Like the Treasure Fleet, it is impressive. The countries it plans to include comprise 55 percent of global gross national product, 70 percent of the world’s population, and 75 percent of known energy reserves. The initiative is funded with $100 billion from the Asia Infrastructure Investment Bank and $40 billion from the Silk Road Fund, both Beijing backed.
The road and belt are different. The Silk Road Economic Belt hopes to connect China with Central Asia, South East Asia, South Asia, Russia, and Europe by land. The 21st Century Maritime Silk Road aims to link China’s coastal regions with Southeast and South Asia, the South Pacific, the Middle East, and Eastern Africa. So far, and the list is growing, over 60 countries have expressed an interest in participating in OBOR.
Timing is important. With the West in relative decline, and certainly not interested in mega-development projects, OBOR is filling a vacuum and demonstrates China’s intention to offer “goods’’ to the world. Altruism it is not but practical it is with China flexing its economic muscles and winning greater political and geostrategic clout. OBOR also provides an outlet for excess manufacturing capacity.
Beijing realizes the problems its faces. Many participating countries are under-developed for a reason, such as poor infrastructure, weak governance and an untrained labor force.
Geographic and weather conditions can be harsh and scattered populations make it difficult to get economic momentum. Arable land in many OBOR countries is scarce, and an area of permafrost between Europe and Siberia where China plans to establish railway and telecom facilities to achieve connectivity will challenge the most determined engineers. Political ramifications could also play a role, as Chinese companies and workers become ever more present.
But for the first time since Zheng, China is westward bound. The order to Zheng to stop sailing was a turning point in history. OBOR has the potential to be another.
—–Scapegoat immigrants and minorities in order to capture the vote of whites who believe they have lost their sense of privilege.
—–Nominate the least qualified people ever to head government agencies, a kakistocracy, and brag about how wealthy they are.
—–Eliminate clean air and water controls to cater to industries and businesses that pollute and increase the suffering of people who live in environmentally compromised areas.
—–Abuse and humiliate women (because women are typically more vocal than men) and thereby act as a model for men to treat women by keeping them in their place.
—–Build a wall on the southern border of the country—ostensibly to prohibit illegals from entering the country—but, more accurately, to prevent people from fleeing the country once anarchy begins.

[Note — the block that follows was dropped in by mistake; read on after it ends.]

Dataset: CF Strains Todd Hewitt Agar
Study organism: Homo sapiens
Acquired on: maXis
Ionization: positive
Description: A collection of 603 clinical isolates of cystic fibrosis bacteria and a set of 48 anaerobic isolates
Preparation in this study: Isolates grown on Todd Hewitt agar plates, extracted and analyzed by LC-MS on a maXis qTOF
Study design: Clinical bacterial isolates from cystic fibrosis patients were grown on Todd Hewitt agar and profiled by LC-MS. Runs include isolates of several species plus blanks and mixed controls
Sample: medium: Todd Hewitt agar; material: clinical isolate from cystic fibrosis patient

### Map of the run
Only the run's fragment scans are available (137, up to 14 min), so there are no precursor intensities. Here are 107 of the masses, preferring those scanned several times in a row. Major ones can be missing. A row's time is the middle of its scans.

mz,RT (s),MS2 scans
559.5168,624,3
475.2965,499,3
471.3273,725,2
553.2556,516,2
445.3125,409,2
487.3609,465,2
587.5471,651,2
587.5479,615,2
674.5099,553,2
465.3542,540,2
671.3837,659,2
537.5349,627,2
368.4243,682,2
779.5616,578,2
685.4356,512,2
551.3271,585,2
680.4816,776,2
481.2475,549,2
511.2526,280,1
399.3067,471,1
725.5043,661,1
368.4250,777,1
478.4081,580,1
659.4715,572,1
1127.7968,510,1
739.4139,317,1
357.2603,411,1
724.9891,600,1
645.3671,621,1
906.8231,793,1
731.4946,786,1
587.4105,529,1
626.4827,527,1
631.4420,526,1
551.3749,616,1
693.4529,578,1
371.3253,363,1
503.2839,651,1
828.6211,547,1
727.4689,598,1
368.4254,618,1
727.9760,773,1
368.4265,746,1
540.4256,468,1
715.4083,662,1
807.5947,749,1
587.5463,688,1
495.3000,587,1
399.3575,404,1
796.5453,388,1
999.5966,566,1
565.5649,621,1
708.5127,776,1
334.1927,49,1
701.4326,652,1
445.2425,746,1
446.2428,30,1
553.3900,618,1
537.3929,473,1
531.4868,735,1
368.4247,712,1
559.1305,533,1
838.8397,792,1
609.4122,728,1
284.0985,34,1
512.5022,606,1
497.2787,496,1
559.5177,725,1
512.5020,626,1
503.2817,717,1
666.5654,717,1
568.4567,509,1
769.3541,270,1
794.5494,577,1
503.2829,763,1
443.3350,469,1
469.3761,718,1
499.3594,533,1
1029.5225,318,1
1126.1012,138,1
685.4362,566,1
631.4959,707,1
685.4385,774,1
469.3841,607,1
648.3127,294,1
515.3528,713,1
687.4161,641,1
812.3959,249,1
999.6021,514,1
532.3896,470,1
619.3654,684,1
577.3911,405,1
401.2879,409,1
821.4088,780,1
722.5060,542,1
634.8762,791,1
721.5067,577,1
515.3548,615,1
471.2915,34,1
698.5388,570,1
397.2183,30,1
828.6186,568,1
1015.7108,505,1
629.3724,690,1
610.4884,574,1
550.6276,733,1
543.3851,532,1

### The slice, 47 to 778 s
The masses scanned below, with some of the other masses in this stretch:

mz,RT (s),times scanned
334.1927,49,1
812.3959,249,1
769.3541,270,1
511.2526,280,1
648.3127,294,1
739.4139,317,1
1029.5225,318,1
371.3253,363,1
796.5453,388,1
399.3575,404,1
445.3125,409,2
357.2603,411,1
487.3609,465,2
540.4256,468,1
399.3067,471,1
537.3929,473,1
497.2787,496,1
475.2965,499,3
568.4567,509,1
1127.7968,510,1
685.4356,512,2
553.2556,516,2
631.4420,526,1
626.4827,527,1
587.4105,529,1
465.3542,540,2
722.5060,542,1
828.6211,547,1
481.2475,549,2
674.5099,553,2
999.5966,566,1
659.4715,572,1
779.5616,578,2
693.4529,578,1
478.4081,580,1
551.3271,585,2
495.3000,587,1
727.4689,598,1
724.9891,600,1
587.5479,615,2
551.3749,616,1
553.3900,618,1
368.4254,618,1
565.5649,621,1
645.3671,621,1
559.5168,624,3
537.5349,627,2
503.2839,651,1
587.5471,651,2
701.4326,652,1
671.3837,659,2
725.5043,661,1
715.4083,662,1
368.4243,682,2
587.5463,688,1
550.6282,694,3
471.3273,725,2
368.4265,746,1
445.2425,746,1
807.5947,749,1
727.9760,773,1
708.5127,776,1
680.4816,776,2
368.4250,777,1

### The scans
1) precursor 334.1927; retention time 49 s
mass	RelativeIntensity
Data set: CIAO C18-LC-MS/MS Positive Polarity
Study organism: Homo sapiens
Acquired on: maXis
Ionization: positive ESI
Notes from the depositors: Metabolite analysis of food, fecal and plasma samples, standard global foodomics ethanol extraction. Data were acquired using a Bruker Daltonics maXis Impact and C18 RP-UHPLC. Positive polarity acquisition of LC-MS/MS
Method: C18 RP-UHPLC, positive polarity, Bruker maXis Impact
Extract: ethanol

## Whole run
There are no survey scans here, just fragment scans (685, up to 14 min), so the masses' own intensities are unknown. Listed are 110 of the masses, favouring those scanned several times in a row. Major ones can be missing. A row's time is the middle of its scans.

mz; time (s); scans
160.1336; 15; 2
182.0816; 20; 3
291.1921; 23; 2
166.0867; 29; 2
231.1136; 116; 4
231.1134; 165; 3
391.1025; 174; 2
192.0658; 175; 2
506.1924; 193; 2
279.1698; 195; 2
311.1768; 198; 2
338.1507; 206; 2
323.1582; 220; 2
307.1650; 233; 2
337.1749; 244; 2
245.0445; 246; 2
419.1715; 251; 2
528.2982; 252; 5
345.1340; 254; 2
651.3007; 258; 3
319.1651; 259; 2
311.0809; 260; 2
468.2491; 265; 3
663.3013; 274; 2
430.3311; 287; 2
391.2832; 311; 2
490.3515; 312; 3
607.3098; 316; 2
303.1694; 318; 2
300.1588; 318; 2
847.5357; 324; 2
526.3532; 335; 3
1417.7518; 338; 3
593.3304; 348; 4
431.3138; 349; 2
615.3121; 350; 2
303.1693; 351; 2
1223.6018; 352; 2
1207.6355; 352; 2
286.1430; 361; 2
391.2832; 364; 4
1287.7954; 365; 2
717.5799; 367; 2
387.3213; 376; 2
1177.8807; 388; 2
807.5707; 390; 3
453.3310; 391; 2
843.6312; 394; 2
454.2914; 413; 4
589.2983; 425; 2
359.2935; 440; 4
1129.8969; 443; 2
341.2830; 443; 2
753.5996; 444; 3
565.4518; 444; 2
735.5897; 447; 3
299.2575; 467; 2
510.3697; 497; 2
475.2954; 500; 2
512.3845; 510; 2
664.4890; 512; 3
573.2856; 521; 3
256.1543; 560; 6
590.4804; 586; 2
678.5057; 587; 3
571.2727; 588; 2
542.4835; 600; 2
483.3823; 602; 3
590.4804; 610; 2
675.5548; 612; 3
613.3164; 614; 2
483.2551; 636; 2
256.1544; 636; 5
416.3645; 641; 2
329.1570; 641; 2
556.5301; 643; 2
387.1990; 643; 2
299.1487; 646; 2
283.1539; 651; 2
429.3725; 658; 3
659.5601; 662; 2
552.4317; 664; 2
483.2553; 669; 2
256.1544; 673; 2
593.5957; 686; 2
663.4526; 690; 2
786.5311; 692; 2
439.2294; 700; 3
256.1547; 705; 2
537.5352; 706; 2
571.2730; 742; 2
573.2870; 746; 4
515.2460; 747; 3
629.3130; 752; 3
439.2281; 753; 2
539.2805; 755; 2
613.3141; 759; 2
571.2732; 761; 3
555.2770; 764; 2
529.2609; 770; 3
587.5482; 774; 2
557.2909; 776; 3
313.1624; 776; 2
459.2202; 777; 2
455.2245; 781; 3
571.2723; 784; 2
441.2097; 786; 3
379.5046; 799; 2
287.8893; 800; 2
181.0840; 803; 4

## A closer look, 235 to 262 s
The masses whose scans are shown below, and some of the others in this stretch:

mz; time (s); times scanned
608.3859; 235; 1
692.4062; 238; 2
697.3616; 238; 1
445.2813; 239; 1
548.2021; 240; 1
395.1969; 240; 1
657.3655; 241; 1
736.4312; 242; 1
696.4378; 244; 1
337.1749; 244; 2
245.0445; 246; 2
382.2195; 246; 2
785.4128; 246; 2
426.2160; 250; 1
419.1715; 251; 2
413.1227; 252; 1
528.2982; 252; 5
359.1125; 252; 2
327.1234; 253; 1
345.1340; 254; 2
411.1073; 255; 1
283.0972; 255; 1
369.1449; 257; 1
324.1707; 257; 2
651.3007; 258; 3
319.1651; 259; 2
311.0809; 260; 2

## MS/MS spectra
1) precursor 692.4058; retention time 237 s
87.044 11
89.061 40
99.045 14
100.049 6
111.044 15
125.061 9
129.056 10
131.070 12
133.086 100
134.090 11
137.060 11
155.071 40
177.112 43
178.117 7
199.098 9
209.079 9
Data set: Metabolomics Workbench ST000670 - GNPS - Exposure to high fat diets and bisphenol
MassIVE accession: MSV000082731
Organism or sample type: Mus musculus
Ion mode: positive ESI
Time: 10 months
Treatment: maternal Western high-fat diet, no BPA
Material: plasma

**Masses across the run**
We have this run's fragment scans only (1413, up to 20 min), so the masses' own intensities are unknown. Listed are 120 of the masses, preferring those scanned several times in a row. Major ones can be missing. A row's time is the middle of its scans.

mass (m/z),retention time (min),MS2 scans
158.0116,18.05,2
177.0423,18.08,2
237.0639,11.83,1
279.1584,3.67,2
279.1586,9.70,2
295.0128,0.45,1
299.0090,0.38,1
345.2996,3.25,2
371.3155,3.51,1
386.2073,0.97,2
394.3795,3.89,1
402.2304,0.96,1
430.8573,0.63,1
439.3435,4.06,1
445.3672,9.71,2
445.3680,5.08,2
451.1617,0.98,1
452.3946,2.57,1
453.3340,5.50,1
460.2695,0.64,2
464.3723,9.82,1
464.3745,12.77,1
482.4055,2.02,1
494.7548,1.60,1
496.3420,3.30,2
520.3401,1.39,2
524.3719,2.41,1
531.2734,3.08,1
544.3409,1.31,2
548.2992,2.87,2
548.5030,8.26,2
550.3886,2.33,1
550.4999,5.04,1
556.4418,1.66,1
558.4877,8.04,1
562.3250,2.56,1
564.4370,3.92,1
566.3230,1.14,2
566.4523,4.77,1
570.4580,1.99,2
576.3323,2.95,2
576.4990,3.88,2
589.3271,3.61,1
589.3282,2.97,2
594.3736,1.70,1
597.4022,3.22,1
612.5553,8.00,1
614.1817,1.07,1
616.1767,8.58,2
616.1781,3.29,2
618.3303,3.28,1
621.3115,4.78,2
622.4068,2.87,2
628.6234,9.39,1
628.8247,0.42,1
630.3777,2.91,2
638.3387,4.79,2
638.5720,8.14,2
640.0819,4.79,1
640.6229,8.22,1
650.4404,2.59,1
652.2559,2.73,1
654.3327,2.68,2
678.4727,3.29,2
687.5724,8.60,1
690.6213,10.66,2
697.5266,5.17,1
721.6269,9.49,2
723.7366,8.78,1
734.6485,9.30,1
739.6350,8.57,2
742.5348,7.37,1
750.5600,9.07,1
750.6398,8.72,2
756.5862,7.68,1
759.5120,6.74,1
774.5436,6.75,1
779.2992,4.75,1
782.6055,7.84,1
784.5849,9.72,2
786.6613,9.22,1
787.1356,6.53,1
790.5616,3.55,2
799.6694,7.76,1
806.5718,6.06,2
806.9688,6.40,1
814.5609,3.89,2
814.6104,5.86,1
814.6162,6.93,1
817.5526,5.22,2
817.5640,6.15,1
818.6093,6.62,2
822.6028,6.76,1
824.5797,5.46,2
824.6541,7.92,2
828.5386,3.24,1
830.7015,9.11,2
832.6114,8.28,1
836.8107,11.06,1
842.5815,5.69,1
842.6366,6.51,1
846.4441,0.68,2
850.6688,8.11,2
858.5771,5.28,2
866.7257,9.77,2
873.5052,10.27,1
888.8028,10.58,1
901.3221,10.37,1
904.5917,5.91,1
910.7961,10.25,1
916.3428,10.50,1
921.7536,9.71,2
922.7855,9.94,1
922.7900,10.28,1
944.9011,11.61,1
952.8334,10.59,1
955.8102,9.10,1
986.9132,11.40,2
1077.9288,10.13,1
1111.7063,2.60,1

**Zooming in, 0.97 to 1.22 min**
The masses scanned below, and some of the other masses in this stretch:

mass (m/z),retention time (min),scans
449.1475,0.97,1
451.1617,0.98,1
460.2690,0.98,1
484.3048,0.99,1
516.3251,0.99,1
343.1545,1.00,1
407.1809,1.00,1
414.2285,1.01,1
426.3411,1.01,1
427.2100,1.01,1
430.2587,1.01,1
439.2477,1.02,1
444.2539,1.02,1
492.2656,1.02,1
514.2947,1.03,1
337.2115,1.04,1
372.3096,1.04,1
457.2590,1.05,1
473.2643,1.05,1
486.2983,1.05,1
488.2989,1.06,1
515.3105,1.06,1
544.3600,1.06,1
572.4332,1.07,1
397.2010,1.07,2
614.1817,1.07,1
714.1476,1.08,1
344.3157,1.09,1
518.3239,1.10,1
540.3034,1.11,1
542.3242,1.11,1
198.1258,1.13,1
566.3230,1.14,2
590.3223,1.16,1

—–Elevate neo-Nazis, the KKK, and white supremacists, providing them with an equal voice to the mainstream population for whom the former are anathema.
—–Claim moral authority and religion as foundations of your leadership, but demonstrate no morality, empathy, or humanity in any action.
—–Question systems of justice, labeling them as corrupt, broken, and unfixable, while proposing additional oversight bodies that support your narrow vision of what justice should be.
—–Defund government support for public education in order to guarantee a misinformed and ignorant electorate that can continue to be manipulated by lies and distortions.
—–Convince key party leaders to implement a supposed “tax-reform” that caters to donors and those already benefitting from an unfair tax system, describing it as helping the middle-class while, in reality, massively transferring their money to one’s friends at the top.
—–Refuse to release one’s income tax forms, while simultaneously lying that the revised tax code will have any material benefit on one’s self or family.
Trump’s America exposes a fundamental truth—that black lives will be sacrificed to the alter of white supremacy even after the white supremacists retire their hoods. This is not a new lesson. Jay-Z has been telling us so for all of these years. So, I asked my students to listen, closely.
As a scholar and educator of Afro-pessimism—perhaps the greatest form of black optimism— I have found that Jay-Z’s music and politics offer me a useful pedagogical instrument for moving black radical thought through and beyond the classroom. Afro-pessimism at once mourns the gratuitous suffering black people must endure and professes the gratuitous freedom they might enjoy. It’s a both/and kind of theory, and Jay-Z is its most high-profile celebrity spokesperson.
No cultural producer has been so prolific in his responses to structural antiblackness, in song and in prose, as Jay-Z. His music teaches us to read more closely for how the “criminal justice system stalks black people”—for example, in “Guilty Until Proven Innocent” Jay-Z “[flips] the Latin phrase that is considered the bedrock principle of our criminal justice system, ei incumbit probatio qui dicit” in which “the burden of proof is on the one who declares, not on one who denies”—at the same time as his music teaches us to listen for the sound of black suffering, in beats that break and hold to reveal movements within movements that are “lived underground, in outer space”. Indeed, Jay-Z’s stylings invite a poetic correction to the antiblack grammar of this world. His music video for the title track especially invites students to think about the movement of the body in song and to think about what identity and difference mean.